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December 31st, 2013 LYLA ROWEN | News Stories
 

Voices 2014: Faulty Rivets Sunk the Titanic

Jennifer Hooper McCarty, metallurgist

lede_4009(mccarty)JENNIFER HOOPER MCCARTY - IMAGE: Natalie Behring
 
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On April 15, 1912, the Titanic sank in the North Atlantic after colliding with an iceberg, causing the deaths of more than 1,500 people. Less than a month after the ship settled on the ocean’s frigid floor, the first movie about the disaster was on screens. In the century since then, countless books, movies, video games, poems and songs show we’re still compelled to relive the disaster.

Powell’s City of Books has an entire section dedicated to the Titanic, and on that shelf you’ll find a 2008 book by Portland metallurgist Jennifer Hooper McCarty. In What Really Sank the Titanic, McCarty uses information gleaned from studying rivets salvaged from the wreck to argue that the world’s most famous shipwreck was caused by poor-quality iron.

McCarty, who recently left a position at Oregon Health & Science University to work for an international engineering firm, studied 48 rivets pulled from the Titanic’s wreckage, visited the archives of the ship’s builder in Belfast, Northern Ireland, and pored over the archives of the British Board of Trade and Lloyd’s of London, which set ship-condition standards.

Her argument goes something like this: Working in harsh conditions on tight deadlines, the Titanic’s builders used inconsistent materials to make the 3 million rivets in her hull. While some rivets were modern steel, others were less-durable wrought iron. And much of the iron was of lower quality than that typically used and was set by unskilled laborers. Unluckily, McCarty says, the bow of the ship, which struck an iceberg, was built using the less-durable iron rivets, which snapped under the pressure. If the ship had been built better, she says, the “unsinkable” ship would have remained afloat long enough for rescuers to save more of the passengers and crew.


WW: You conducted your research on the Titanic during graduate school at Johns Hopkins University. What first got you interested?

Jennifer Hooper McCarty: The Discovery Channel offered an expedition to go see the ship and assess what role the materials played in the sinking. My mentor was invited to go down and see the ship. He said this could be my thesis if I wanted on the expedition. Getting down there, he could see what was going on with the steel. He was able to see the ship; it was very exciting.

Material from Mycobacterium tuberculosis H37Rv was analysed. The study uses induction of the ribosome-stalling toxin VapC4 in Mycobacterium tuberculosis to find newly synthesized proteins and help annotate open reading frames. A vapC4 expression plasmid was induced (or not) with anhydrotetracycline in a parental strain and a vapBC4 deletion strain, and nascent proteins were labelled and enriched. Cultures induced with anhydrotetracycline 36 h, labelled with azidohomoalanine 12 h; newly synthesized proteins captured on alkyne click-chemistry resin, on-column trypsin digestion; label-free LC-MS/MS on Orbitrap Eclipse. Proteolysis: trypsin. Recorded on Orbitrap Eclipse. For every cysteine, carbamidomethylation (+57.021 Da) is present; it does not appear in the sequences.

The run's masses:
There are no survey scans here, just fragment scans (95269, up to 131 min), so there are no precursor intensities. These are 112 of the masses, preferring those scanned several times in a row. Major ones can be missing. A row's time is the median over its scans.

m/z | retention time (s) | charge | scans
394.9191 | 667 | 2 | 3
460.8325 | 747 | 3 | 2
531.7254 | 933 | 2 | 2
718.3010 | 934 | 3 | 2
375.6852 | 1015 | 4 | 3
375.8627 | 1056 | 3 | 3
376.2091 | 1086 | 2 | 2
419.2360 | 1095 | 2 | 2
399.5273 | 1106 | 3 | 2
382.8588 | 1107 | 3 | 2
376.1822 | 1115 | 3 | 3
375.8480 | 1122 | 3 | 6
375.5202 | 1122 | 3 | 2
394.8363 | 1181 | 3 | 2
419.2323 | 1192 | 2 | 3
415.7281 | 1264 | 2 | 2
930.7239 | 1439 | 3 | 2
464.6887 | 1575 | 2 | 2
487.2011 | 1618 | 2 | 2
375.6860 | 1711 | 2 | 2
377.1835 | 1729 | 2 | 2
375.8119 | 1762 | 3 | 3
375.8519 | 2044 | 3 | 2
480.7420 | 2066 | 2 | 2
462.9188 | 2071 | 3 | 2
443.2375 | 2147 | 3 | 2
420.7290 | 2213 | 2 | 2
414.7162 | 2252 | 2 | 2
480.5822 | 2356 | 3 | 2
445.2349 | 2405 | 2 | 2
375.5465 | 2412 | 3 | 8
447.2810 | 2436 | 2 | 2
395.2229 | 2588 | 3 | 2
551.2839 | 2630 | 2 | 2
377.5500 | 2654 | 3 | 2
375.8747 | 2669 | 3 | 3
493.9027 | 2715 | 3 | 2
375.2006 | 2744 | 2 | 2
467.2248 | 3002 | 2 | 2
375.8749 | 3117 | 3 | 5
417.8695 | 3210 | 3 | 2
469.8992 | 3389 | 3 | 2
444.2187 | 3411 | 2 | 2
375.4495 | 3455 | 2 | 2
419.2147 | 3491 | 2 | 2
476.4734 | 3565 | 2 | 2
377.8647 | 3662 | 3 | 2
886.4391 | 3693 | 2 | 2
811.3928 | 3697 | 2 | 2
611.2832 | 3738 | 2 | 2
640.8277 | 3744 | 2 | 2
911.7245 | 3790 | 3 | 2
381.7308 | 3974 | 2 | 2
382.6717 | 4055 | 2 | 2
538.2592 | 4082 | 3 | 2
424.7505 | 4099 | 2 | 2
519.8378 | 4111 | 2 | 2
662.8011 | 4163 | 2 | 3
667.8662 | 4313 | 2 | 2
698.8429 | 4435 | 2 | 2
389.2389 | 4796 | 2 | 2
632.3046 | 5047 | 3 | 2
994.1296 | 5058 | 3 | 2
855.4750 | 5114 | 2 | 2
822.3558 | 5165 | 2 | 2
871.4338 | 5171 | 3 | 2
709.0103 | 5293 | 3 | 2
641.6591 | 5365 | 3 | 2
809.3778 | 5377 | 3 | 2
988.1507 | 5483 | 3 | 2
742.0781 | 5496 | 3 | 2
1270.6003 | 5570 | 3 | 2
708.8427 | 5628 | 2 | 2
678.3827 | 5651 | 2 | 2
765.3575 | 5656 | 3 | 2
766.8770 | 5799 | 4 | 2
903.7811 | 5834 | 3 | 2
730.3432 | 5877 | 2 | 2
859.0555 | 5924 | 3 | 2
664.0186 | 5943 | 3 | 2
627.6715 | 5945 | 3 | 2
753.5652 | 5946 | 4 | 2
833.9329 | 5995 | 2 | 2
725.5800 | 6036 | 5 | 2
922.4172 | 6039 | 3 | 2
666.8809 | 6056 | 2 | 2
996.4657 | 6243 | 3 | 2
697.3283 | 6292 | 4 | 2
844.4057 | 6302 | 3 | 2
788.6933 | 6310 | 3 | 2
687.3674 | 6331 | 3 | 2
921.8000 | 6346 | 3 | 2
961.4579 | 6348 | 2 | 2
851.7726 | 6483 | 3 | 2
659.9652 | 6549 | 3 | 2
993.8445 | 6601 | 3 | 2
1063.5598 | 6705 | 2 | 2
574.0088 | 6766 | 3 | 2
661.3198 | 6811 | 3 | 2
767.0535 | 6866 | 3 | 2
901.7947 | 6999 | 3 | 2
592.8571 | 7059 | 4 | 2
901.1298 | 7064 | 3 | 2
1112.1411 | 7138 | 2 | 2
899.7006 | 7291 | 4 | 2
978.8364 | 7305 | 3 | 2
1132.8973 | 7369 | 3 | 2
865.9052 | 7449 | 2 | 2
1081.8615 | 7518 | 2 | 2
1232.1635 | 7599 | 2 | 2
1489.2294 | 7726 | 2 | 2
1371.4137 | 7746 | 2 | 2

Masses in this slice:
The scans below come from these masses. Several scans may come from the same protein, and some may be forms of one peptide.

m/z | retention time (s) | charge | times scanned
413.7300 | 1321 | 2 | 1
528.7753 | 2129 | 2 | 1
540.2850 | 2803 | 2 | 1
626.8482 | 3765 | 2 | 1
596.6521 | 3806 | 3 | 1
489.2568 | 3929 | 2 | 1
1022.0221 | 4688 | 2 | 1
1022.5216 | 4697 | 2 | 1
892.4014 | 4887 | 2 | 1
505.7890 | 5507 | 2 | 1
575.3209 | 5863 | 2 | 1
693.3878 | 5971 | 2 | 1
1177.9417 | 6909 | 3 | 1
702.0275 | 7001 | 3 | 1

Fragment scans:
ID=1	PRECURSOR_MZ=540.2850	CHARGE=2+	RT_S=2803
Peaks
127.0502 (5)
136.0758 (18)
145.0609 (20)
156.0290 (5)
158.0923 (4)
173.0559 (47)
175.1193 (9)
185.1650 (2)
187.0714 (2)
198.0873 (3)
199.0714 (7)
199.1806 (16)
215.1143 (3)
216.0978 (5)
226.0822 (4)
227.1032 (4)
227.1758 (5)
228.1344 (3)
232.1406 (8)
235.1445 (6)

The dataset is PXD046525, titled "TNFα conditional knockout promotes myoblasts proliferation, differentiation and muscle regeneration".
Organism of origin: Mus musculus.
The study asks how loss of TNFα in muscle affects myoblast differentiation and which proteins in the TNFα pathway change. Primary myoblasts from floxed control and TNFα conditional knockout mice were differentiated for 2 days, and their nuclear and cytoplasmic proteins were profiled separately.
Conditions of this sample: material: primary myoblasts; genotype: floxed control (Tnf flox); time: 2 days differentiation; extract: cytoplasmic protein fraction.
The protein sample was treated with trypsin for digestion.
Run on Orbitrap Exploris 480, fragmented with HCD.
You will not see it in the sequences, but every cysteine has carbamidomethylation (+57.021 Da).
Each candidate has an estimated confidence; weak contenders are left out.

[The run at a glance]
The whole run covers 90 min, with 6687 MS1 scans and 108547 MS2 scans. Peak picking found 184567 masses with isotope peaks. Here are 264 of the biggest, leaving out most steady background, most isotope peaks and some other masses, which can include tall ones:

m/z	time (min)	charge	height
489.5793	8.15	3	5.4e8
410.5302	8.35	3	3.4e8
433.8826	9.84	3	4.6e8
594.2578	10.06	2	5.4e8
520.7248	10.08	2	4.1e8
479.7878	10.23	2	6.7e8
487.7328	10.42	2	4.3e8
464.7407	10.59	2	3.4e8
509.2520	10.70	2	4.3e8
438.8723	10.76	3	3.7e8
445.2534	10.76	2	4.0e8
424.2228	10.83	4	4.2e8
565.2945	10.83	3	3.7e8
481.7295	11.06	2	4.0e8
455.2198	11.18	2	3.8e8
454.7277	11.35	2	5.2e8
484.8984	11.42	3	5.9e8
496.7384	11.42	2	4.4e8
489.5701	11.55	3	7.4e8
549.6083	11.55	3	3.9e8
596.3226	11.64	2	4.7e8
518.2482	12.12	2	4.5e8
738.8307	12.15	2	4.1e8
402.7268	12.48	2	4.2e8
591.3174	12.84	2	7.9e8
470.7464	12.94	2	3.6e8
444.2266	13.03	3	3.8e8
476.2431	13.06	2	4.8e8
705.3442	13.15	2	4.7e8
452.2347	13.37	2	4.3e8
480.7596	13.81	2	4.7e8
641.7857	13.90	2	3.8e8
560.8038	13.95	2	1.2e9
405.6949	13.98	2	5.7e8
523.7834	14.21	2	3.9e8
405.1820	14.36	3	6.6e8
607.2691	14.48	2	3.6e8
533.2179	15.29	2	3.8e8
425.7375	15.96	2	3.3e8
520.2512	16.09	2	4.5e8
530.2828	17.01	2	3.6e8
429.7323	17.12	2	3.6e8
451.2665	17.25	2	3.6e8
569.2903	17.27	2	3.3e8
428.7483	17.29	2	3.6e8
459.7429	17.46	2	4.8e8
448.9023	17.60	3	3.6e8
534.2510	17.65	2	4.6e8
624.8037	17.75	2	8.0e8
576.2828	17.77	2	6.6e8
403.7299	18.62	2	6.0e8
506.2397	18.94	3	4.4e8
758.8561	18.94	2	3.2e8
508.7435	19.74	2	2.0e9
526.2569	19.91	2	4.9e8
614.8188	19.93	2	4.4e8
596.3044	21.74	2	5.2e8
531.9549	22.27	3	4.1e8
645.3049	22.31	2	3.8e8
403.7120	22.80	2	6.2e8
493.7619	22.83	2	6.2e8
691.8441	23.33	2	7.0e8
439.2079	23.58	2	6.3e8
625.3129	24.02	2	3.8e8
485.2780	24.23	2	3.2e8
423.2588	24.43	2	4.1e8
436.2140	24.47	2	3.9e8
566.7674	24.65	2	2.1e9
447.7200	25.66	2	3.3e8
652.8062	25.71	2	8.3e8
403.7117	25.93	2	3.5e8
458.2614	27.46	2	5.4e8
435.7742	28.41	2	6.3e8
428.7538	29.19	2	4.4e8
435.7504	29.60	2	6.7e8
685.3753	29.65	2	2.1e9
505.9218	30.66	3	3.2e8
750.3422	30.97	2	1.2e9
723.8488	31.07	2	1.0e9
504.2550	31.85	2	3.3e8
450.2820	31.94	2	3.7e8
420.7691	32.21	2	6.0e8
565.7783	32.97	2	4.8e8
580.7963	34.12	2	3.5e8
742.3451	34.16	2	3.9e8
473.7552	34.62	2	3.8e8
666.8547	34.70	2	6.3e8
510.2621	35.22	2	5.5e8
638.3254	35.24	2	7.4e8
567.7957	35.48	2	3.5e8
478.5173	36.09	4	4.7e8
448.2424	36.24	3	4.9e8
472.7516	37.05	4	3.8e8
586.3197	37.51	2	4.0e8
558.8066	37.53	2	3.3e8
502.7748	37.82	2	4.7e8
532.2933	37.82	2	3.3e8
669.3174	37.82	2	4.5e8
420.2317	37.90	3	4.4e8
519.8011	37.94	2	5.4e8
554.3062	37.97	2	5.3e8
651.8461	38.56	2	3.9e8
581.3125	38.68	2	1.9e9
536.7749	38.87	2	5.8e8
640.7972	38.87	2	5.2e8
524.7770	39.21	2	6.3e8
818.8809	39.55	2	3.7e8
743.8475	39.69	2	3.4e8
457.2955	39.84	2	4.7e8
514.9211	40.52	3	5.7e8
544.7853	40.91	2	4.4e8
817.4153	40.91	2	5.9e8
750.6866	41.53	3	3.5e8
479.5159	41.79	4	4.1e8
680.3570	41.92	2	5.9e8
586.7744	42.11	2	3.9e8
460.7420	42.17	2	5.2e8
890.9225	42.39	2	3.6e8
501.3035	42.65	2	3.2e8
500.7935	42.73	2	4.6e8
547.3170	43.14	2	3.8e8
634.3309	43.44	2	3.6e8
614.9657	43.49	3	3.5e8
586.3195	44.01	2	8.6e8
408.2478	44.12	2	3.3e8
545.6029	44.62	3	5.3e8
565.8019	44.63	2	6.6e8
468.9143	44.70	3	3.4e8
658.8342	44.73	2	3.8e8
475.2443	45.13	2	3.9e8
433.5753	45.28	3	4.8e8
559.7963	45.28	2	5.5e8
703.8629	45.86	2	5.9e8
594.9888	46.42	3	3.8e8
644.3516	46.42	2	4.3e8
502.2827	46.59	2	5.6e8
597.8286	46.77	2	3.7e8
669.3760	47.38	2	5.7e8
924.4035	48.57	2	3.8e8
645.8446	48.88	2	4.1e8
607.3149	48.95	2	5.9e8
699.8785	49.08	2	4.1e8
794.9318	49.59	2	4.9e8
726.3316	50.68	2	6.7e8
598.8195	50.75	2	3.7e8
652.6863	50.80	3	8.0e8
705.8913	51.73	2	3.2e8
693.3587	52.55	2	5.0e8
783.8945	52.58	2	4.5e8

They brought back steel and rivets, the fasteners that hold the ship together. I was able to spend the next three years studying the pieces under the microscope and working using computer modeling. This was around the same time that the Leonardo DiCaprio movie came out. There were a lot of questions about the materials—why this unsinkable ship sank in three hours.


What was ultimately wrong with the rivets on the Titanic?

In short, the rivets in the bow and stern sections were made with a quality of wrought iron that was below industry standard. The iron had an excessive amount of slag, which resulted in weak regions in the rivets following their installation on the ship. This weakness was not detectable during normal quality checks, but resulted in rivet failure after less than an inch of movement in the plates.


Why is there so much interest surrounding the Titanic? 

We’re attracted to tragedy. In its time, the Titanic was the largest moving manmade object. It had all these features that were the first of their kind. There was a lot of excitement for its launch. There are so many little facts that people can keep learning about and getting into. The history of the materials, the history of the workers, the history of each person on that ship—there is always more to learn.


There’s half a bookshelf devoted to the Titanic at Powell’s. What does your book add to this selection?

There is a lot of info out there, but one of the reasons I think I was successful in getting a book published is, there are very few people actually studying the materials the ship was made out of. I can back my story up with lots of hard research. A lot of people can speculate. They have a lot of information on the tiny details on the history, but they haven’t physically looked at the materials. I can describe to the Titanic community how something so tiny can have such a huge impact.


Did unexpected curiosities turn up in your research?

Out of the 3 million rivets on the ship, I thought they would all be wrought iron. I started looking at them and thought, “Oh my gosh, they were using rivets of iron and steel.” As soon as I saw that, I realized somebody used recently developed new materials to strengthen the ship. They knew the steel was stronger, so they used it. However, rather than using stronger material throughout the whole ship, they used it only on some parts. They were cutting costs, working as fast as they could, and the workers liked working with iron better than steel.


What is the takeaway message of the book?

They had to make some significant engineering decisions that had a huge impact on how fast the ship sank and how many people died. These are the kind of decisions that happen all the time.

Tiny little defects contributed to the sinking of the largest manmade moving object. That is so fascinating to me. It’s just nanometers. They thought they were being safe.

 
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